Interaction designer Krystal Higgins recommends creating app introductory tutorials that go beyond the first experience because she finds that too many apps don’t provide guidance after the first run.
She explains: “First impressions matter, but sometimes we’re so focused on building the app’s first-run experience that we fail to design an introductory tutorial that supports users as they evolve. A true introductory tutorial isn’t a one-off, one-size-fits-all approach; It’s a process of slowly walking the user through multiple events, using different methods in different situations. When done right, there’s a seamless transition between onboarding tutorials and day-to-day user education.”
When done right, there is a seamless transition between introductory tutorials and day-to-day user education.
To create an introductory tutorial that incorporates daily instruction, Higgins recommends defining a successful end state for the user.
Once key actions are identified, Higgins recommends providing guidance. This involves figuring out how to trigger the action, walk the user through the action (and any issues they may have), and end the action in a way that leads the user to the next step.
When doing this, consider the different situations the user might encounter, or if a critical operation is being performed. You may need to utilize more than one coaching method to meet their needs.
Krystal concludes: “Tie onboarding tutorials to the end state that users expect to ensure that you create onboarding tutorials that not only solve short-term problems, such as getting users to sign up, but also serve users long-term.”
For more information on designing permanent introductory tutorials and other introductory tutorial tips, read Higgins’ article on introductory tutorials.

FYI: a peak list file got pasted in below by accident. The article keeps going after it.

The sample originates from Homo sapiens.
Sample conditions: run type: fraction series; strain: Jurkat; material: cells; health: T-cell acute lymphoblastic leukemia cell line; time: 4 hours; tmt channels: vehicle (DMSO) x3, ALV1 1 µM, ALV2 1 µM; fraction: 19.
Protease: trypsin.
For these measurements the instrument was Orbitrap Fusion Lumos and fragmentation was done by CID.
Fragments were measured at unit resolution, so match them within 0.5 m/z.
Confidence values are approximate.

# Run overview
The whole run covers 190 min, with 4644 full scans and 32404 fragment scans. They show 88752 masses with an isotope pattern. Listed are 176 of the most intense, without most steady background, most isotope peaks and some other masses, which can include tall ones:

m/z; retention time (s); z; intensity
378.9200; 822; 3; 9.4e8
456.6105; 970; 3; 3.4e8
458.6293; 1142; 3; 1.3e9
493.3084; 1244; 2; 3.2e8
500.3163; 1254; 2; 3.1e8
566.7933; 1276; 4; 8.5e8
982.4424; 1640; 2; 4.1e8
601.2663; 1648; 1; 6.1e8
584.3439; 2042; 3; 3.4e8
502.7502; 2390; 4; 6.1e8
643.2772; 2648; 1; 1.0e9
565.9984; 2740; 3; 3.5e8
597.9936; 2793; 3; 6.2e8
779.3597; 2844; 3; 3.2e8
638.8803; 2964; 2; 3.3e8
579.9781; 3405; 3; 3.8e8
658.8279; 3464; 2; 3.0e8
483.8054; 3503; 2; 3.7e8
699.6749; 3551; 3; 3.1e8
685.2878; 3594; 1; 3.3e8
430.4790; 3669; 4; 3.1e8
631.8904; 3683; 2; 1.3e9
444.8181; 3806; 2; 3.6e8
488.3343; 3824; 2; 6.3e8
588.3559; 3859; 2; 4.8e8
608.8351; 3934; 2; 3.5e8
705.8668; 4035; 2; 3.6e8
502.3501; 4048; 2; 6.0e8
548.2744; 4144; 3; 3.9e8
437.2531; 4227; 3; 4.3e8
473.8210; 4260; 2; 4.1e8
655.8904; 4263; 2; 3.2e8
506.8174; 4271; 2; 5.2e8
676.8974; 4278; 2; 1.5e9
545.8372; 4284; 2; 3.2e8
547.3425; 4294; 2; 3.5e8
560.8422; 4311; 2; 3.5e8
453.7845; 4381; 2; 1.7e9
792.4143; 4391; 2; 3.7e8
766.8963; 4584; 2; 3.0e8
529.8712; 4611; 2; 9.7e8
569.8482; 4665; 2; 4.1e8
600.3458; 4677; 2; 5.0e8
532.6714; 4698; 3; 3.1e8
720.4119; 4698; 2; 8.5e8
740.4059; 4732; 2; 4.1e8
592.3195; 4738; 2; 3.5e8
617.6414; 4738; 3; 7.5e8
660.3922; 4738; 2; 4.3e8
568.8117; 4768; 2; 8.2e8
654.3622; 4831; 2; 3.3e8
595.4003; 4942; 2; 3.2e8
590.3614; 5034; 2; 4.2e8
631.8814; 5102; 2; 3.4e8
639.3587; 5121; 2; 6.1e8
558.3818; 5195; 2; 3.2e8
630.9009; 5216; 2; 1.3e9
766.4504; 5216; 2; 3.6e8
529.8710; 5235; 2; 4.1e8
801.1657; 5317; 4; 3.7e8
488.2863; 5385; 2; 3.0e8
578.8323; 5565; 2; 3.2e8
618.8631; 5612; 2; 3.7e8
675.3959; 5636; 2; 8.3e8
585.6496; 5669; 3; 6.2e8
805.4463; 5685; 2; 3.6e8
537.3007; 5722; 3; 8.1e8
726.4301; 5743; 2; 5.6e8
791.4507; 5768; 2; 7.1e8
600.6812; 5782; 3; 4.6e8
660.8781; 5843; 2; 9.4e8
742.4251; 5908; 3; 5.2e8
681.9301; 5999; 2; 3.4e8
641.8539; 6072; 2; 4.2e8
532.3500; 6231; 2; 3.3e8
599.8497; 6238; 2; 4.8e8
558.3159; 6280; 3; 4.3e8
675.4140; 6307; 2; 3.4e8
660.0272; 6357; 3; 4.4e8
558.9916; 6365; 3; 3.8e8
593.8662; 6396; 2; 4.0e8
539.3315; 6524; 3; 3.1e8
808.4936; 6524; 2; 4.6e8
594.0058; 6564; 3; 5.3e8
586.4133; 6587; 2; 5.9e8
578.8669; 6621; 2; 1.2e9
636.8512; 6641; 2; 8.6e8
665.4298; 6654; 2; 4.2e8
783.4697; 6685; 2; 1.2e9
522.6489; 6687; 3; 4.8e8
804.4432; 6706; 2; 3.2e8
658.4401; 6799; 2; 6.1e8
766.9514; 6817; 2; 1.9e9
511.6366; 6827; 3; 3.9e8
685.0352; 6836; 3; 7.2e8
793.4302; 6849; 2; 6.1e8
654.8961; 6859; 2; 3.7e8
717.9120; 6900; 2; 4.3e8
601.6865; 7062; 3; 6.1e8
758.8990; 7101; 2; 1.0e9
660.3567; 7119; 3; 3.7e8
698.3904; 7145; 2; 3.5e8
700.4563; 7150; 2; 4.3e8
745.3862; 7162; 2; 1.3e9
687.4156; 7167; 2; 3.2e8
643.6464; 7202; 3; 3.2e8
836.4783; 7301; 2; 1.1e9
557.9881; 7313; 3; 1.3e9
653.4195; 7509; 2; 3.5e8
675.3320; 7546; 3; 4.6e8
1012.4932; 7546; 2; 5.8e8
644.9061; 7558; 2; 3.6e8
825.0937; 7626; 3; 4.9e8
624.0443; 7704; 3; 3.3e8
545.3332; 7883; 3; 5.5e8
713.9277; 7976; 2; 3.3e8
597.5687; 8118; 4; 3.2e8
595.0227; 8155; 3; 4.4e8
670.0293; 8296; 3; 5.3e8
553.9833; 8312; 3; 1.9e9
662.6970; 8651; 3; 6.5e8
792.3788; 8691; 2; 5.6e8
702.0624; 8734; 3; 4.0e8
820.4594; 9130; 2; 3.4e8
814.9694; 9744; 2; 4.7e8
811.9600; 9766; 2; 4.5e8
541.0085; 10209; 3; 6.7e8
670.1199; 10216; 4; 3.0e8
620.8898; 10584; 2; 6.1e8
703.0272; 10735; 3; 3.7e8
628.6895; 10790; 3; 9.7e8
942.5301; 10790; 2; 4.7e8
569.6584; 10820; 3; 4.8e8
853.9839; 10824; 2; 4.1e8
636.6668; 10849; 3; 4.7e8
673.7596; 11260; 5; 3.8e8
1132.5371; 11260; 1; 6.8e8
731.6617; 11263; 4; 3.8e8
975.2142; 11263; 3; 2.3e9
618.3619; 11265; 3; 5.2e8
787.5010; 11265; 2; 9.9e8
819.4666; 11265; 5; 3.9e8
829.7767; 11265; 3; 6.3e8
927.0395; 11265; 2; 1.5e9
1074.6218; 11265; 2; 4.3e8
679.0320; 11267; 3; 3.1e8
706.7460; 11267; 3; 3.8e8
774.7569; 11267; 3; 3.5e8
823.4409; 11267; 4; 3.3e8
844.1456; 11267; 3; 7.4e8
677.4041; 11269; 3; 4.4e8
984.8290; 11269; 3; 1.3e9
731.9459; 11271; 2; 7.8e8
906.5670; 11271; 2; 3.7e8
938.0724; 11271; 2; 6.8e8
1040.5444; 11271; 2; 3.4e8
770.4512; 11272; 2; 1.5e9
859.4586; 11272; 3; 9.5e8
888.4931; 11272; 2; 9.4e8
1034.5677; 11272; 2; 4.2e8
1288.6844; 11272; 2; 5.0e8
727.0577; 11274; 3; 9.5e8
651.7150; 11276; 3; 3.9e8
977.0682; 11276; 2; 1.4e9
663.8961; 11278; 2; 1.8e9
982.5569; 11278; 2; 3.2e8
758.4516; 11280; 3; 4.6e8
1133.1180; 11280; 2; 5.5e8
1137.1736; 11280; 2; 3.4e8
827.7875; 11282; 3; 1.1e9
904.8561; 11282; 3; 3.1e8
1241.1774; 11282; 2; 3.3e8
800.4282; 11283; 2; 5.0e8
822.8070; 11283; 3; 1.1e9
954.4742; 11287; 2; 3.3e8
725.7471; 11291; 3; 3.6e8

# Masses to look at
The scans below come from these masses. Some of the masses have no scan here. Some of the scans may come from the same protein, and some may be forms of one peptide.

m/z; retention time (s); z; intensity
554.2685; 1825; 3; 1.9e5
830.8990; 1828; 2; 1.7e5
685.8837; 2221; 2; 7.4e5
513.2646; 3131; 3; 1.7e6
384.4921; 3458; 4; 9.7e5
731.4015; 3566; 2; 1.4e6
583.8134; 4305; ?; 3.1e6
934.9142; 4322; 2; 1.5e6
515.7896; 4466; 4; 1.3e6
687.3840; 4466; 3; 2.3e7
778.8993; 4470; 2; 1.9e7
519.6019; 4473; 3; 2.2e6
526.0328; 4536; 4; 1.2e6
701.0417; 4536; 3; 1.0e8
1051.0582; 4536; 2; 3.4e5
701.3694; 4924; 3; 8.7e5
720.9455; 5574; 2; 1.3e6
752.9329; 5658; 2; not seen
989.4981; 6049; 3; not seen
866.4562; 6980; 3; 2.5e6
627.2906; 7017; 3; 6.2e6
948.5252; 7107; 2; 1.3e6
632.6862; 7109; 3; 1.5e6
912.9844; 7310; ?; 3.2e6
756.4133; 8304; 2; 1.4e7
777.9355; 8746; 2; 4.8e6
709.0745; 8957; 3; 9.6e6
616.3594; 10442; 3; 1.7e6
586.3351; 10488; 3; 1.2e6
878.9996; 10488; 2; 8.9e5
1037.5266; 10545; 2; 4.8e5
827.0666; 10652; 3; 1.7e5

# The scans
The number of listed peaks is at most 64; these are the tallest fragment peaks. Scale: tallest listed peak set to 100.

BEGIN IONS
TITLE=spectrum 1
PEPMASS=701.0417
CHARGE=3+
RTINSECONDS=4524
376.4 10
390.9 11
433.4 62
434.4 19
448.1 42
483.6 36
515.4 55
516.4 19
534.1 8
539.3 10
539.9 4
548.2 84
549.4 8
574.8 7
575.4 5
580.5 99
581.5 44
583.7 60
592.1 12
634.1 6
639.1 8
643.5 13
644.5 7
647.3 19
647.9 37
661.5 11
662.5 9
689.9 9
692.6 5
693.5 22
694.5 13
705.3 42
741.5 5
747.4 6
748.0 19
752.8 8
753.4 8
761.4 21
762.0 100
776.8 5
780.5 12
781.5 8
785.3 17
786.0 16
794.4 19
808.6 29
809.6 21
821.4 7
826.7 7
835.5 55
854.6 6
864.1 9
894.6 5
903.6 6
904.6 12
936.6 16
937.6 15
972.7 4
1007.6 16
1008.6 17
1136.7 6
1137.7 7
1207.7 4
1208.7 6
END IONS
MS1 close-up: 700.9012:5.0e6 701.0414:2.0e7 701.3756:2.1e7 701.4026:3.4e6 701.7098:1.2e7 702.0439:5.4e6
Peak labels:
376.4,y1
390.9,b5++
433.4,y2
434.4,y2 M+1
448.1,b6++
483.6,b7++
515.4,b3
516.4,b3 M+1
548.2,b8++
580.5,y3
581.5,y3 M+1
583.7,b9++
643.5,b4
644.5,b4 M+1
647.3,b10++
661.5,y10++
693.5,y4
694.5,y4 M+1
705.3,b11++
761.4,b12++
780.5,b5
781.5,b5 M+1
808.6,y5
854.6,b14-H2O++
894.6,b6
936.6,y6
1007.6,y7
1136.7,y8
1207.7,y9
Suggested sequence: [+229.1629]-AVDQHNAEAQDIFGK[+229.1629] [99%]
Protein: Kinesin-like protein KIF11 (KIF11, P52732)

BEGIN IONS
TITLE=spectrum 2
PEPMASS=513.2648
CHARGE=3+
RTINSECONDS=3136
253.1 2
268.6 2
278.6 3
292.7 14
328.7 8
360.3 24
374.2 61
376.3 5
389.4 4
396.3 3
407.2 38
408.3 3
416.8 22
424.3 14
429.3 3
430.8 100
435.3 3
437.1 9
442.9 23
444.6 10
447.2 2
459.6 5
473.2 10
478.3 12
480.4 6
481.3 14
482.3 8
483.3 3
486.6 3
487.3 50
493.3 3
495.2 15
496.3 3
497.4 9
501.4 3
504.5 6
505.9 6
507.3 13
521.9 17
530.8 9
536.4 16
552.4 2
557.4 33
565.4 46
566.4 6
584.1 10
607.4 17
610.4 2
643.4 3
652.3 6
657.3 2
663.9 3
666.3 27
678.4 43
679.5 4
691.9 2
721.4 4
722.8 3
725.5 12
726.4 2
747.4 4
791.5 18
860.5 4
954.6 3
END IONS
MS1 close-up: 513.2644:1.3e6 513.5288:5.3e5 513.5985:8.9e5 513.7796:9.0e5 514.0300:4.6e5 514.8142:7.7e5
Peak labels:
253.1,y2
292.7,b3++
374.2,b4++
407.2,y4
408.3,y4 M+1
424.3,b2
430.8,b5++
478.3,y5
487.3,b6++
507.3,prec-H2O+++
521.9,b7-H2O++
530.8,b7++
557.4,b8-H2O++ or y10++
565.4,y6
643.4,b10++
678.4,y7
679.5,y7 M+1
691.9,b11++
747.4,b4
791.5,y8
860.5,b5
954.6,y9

You might also like: Effective App Onboarding: How to Convert Free Trial Users to Paying Customers.
- Create campaigns for user retention and upselling
Ben Harper, CEO of market research firm Clarity Stack and founder of Meet Hugo, found that when you launch any app and people are installing it, one of the biggest ways to increase revenue over time is to maximize the use of your user base.
“People have already spent time trying your app, so you have to give them the best experience at every touchpoint so they can come back for more features,” he explained. “It all starts with understanding your data and paying close attention to it.”
Clarity Stack’s web app, Hugo, accepts subscriptions through Stripe, which has metrics built in, such as teams tracking their churn rate and customer lifetime value.
“We can see different groups of customers based on when they sign up, and why they might decrease,” explains Harper. “Combining this data with login and usage data within the app, we can see which customers are most likely to churn and re-engage them, and which customers are the most loyal and likely to accept upgrade packages.”
The result of looking at all this data is improved touchpoints with customers, primarily through automated marketing channels to connect with users, re-engage them, and remind them of what they might be missing out on by not logging in.
Harper said, “By continually adapting and measuring our customer touchpoints throughout the customer lifecycle, we have seen tangible improvements in all areas.